Well, technically, Summer is now giving way to Fall... so perhaps its a good time to take a listen to two '80s summer-related songs that deal with remembering summers past. Specifically, the long past summers of two decades earlier, during the decade of the 1960s.
The '80s came at a time when '60s nostalgia was often in the air. The youth of the '60s, the baby boomers, were getting to be in their 30s, and had all reached the age when they were often reminiscing about their youth in the momentous era of the Sixties. Radio stations with oldies from that era abounded, and every public broadcasting station had plenty of documentaries about the Woodstock era.
Don Henley's 1984 song "The Boys of Summer" was a wistful boomer-esque reminiscence of the 60s era. The longing for that past era, and a biting critique of alleged '80s materialism, could be seen in the line about:
"On the road today, I saw a deadhead sticker on a Cadillac,
a little voice inside my head said don't look back
you can never look back."
But, as one who was an '80s youth, who loved '80s culture, but who also was attracted to the exiting era of the '60s (or at least some of it), I always felt that one could love both eras. That you could appreciate the good, the optimism of the vibrant '80s, while at the same time also appreciate the positive aspects of the era of change that was the '60s.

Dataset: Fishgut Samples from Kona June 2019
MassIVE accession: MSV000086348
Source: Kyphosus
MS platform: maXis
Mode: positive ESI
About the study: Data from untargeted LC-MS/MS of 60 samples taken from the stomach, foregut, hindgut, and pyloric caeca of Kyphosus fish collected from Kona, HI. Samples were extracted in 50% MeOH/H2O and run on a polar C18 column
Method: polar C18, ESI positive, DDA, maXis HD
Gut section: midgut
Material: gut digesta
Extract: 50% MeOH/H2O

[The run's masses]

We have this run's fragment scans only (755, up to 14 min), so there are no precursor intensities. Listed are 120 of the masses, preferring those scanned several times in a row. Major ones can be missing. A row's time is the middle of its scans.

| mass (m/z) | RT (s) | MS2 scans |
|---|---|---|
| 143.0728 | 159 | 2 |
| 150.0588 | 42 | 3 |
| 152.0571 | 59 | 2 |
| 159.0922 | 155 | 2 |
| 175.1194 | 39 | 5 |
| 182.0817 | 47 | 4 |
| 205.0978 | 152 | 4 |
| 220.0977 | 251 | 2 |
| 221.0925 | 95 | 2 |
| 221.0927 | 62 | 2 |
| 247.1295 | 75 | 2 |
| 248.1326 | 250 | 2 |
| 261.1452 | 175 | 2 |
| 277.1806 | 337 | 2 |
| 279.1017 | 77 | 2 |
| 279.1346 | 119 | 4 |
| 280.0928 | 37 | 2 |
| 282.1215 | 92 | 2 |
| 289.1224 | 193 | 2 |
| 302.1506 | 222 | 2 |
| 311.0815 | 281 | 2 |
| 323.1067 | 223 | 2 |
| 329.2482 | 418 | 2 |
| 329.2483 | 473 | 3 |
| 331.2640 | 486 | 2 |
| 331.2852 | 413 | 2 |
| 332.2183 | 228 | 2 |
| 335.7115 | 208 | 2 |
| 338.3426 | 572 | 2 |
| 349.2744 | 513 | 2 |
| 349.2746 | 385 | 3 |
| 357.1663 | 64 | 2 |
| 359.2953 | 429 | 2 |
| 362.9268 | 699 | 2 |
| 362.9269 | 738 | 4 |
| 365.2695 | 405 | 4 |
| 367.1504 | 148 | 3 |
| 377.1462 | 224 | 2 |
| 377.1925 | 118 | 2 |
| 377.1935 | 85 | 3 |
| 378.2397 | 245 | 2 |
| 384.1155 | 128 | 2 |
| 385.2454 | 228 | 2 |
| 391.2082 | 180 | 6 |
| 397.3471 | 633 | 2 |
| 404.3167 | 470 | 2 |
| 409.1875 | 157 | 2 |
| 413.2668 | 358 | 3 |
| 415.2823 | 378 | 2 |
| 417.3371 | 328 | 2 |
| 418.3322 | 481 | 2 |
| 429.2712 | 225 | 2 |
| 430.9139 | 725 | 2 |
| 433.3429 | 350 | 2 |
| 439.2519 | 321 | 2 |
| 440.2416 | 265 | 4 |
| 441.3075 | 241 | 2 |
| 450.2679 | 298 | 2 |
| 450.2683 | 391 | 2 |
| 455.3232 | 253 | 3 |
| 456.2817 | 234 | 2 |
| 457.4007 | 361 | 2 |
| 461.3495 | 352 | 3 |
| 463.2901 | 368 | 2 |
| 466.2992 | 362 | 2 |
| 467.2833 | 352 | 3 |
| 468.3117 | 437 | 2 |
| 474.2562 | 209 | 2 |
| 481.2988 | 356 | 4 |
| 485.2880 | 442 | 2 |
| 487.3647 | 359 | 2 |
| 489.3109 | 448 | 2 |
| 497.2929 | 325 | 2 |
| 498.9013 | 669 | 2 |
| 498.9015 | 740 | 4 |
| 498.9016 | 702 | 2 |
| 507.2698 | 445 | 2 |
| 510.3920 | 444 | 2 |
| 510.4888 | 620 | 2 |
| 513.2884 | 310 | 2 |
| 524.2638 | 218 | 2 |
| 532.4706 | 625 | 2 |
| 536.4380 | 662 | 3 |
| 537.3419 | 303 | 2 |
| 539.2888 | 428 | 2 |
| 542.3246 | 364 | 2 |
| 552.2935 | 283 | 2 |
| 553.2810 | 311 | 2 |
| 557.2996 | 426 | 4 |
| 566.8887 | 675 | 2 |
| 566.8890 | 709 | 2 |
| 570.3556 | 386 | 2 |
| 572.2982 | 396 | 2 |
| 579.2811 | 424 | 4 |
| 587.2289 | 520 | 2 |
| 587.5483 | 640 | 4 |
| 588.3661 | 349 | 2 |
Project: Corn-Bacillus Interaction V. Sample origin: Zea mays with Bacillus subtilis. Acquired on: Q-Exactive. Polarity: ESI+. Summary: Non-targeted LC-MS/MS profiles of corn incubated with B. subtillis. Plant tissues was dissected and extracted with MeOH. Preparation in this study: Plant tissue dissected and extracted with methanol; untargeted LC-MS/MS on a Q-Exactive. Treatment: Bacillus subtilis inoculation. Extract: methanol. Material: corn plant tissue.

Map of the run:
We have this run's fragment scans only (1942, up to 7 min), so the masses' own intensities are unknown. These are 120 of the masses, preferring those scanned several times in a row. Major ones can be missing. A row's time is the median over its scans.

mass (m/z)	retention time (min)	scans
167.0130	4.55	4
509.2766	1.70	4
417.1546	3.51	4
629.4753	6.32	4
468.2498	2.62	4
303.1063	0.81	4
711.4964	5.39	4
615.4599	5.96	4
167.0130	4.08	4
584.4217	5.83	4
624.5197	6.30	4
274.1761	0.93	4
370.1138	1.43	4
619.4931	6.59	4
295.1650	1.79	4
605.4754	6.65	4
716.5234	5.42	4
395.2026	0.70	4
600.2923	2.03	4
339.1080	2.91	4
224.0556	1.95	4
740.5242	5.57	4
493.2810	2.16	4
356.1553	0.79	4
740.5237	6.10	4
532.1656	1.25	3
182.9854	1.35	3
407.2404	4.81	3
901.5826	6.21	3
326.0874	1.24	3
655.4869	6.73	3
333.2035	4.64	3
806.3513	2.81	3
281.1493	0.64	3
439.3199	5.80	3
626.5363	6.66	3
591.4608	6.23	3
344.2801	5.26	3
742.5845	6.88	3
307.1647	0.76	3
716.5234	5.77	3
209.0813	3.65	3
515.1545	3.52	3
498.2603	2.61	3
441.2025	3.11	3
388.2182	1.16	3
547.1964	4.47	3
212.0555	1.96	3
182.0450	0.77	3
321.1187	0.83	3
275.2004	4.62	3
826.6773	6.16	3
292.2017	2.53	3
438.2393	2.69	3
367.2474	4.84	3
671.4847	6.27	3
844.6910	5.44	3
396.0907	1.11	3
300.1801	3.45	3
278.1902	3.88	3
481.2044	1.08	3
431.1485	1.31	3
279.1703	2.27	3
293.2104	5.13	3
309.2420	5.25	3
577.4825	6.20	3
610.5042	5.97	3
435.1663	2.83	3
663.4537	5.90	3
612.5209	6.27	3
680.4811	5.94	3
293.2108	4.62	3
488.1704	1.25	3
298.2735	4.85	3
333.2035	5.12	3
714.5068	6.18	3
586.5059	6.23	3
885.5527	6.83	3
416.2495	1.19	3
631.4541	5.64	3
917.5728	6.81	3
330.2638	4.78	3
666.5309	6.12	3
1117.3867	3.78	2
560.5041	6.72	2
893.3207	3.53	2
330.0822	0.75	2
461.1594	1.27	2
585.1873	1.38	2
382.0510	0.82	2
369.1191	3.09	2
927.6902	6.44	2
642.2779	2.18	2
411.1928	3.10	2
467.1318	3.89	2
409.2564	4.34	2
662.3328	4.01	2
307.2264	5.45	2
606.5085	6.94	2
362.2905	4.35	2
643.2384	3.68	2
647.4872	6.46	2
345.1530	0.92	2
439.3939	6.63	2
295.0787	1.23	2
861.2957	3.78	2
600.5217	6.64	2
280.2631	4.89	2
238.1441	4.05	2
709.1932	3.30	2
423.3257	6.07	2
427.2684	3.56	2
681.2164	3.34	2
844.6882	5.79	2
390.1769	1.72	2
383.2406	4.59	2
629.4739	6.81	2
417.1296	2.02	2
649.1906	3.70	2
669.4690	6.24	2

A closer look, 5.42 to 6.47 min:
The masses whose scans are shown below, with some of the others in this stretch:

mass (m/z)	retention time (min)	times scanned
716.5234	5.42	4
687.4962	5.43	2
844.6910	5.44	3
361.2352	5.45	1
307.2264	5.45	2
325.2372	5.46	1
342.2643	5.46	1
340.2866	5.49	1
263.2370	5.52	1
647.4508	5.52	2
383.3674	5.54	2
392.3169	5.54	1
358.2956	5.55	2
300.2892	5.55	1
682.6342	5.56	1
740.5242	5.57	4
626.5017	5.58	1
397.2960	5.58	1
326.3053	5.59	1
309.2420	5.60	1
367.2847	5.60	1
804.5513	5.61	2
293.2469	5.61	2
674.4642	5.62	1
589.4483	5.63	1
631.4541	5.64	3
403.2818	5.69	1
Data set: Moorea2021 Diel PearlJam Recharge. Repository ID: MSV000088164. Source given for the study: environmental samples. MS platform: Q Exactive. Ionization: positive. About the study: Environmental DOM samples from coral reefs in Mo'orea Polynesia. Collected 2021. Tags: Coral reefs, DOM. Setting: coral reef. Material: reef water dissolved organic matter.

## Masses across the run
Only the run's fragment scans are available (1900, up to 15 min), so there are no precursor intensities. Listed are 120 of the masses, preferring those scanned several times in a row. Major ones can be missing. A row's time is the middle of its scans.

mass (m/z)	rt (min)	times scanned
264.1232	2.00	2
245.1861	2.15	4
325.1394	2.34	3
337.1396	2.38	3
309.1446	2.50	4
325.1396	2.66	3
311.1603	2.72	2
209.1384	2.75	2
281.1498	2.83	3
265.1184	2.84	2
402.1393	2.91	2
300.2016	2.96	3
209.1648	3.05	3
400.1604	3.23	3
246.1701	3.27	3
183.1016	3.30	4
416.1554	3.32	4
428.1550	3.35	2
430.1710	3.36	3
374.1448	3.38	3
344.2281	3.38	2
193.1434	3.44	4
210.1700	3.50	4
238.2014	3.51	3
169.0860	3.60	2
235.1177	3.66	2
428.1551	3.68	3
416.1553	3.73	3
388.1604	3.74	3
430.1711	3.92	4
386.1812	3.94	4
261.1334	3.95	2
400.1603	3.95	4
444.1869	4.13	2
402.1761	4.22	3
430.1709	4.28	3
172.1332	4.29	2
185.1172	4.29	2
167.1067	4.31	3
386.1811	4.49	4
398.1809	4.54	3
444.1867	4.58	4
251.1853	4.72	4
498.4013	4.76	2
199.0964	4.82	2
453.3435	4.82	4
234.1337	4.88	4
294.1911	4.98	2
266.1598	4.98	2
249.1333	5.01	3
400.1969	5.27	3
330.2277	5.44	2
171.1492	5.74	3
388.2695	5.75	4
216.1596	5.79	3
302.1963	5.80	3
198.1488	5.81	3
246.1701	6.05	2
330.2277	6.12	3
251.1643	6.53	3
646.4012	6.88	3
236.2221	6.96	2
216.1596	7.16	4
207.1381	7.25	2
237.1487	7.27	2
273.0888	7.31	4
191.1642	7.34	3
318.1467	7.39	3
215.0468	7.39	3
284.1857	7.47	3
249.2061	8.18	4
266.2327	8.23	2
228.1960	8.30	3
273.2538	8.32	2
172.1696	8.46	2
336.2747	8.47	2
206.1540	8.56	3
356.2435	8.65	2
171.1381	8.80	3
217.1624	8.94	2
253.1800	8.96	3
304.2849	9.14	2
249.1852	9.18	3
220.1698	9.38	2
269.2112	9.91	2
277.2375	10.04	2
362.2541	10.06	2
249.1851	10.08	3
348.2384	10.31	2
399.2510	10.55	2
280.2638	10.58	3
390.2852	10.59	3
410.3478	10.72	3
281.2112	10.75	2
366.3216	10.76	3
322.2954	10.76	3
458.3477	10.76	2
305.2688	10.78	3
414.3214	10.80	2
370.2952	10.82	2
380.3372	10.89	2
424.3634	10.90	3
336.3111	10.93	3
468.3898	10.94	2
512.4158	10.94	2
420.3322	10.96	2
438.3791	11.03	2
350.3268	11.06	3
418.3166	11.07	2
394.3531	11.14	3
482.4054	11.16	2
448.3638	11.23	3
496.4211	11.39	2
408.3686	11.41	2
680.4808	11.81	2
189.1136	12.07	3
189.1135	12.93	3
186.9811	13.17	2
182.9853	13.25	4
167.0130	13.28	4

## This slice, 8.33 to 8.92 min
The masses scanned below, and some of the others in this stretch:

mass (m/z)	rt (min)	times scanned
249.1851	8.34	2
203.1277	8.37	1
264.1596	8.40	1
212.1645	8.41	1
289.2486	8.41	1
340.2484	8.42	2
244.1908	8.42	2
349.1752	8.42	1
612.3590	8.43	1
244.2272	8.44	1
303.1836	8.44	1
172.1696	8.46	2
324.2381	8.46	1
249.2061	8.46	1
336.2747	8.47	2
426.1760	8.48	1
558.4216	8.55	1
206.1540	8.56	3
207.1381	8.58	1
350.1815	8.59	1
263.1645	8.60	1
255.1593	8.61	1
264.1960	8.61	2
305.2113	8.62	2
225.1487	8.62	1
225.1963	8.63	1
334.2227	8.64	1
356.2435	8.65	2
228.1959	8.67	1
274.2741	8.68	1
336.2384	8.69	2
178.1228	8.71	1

I was not alone. The trend toward nostalgia for the '60s spread to quite a few members of younger generations. The Bryan Adam's song released in 1985 had a similar tale of reminiscine about long gone '60s memories. It had sometimes been noted that Adams was far to young to have actually experienced the events he sings about in his song, as he would have been around 9 years old during the real summer of '69. I myself see the song as one which filled a nostalgic gap for many of us who grew up in the '80s, but who always have a curiosity and attraction for that bygone era that all the boomers were talking about, that era that occurred 20 years before, when so much change happened, and so many memories were built.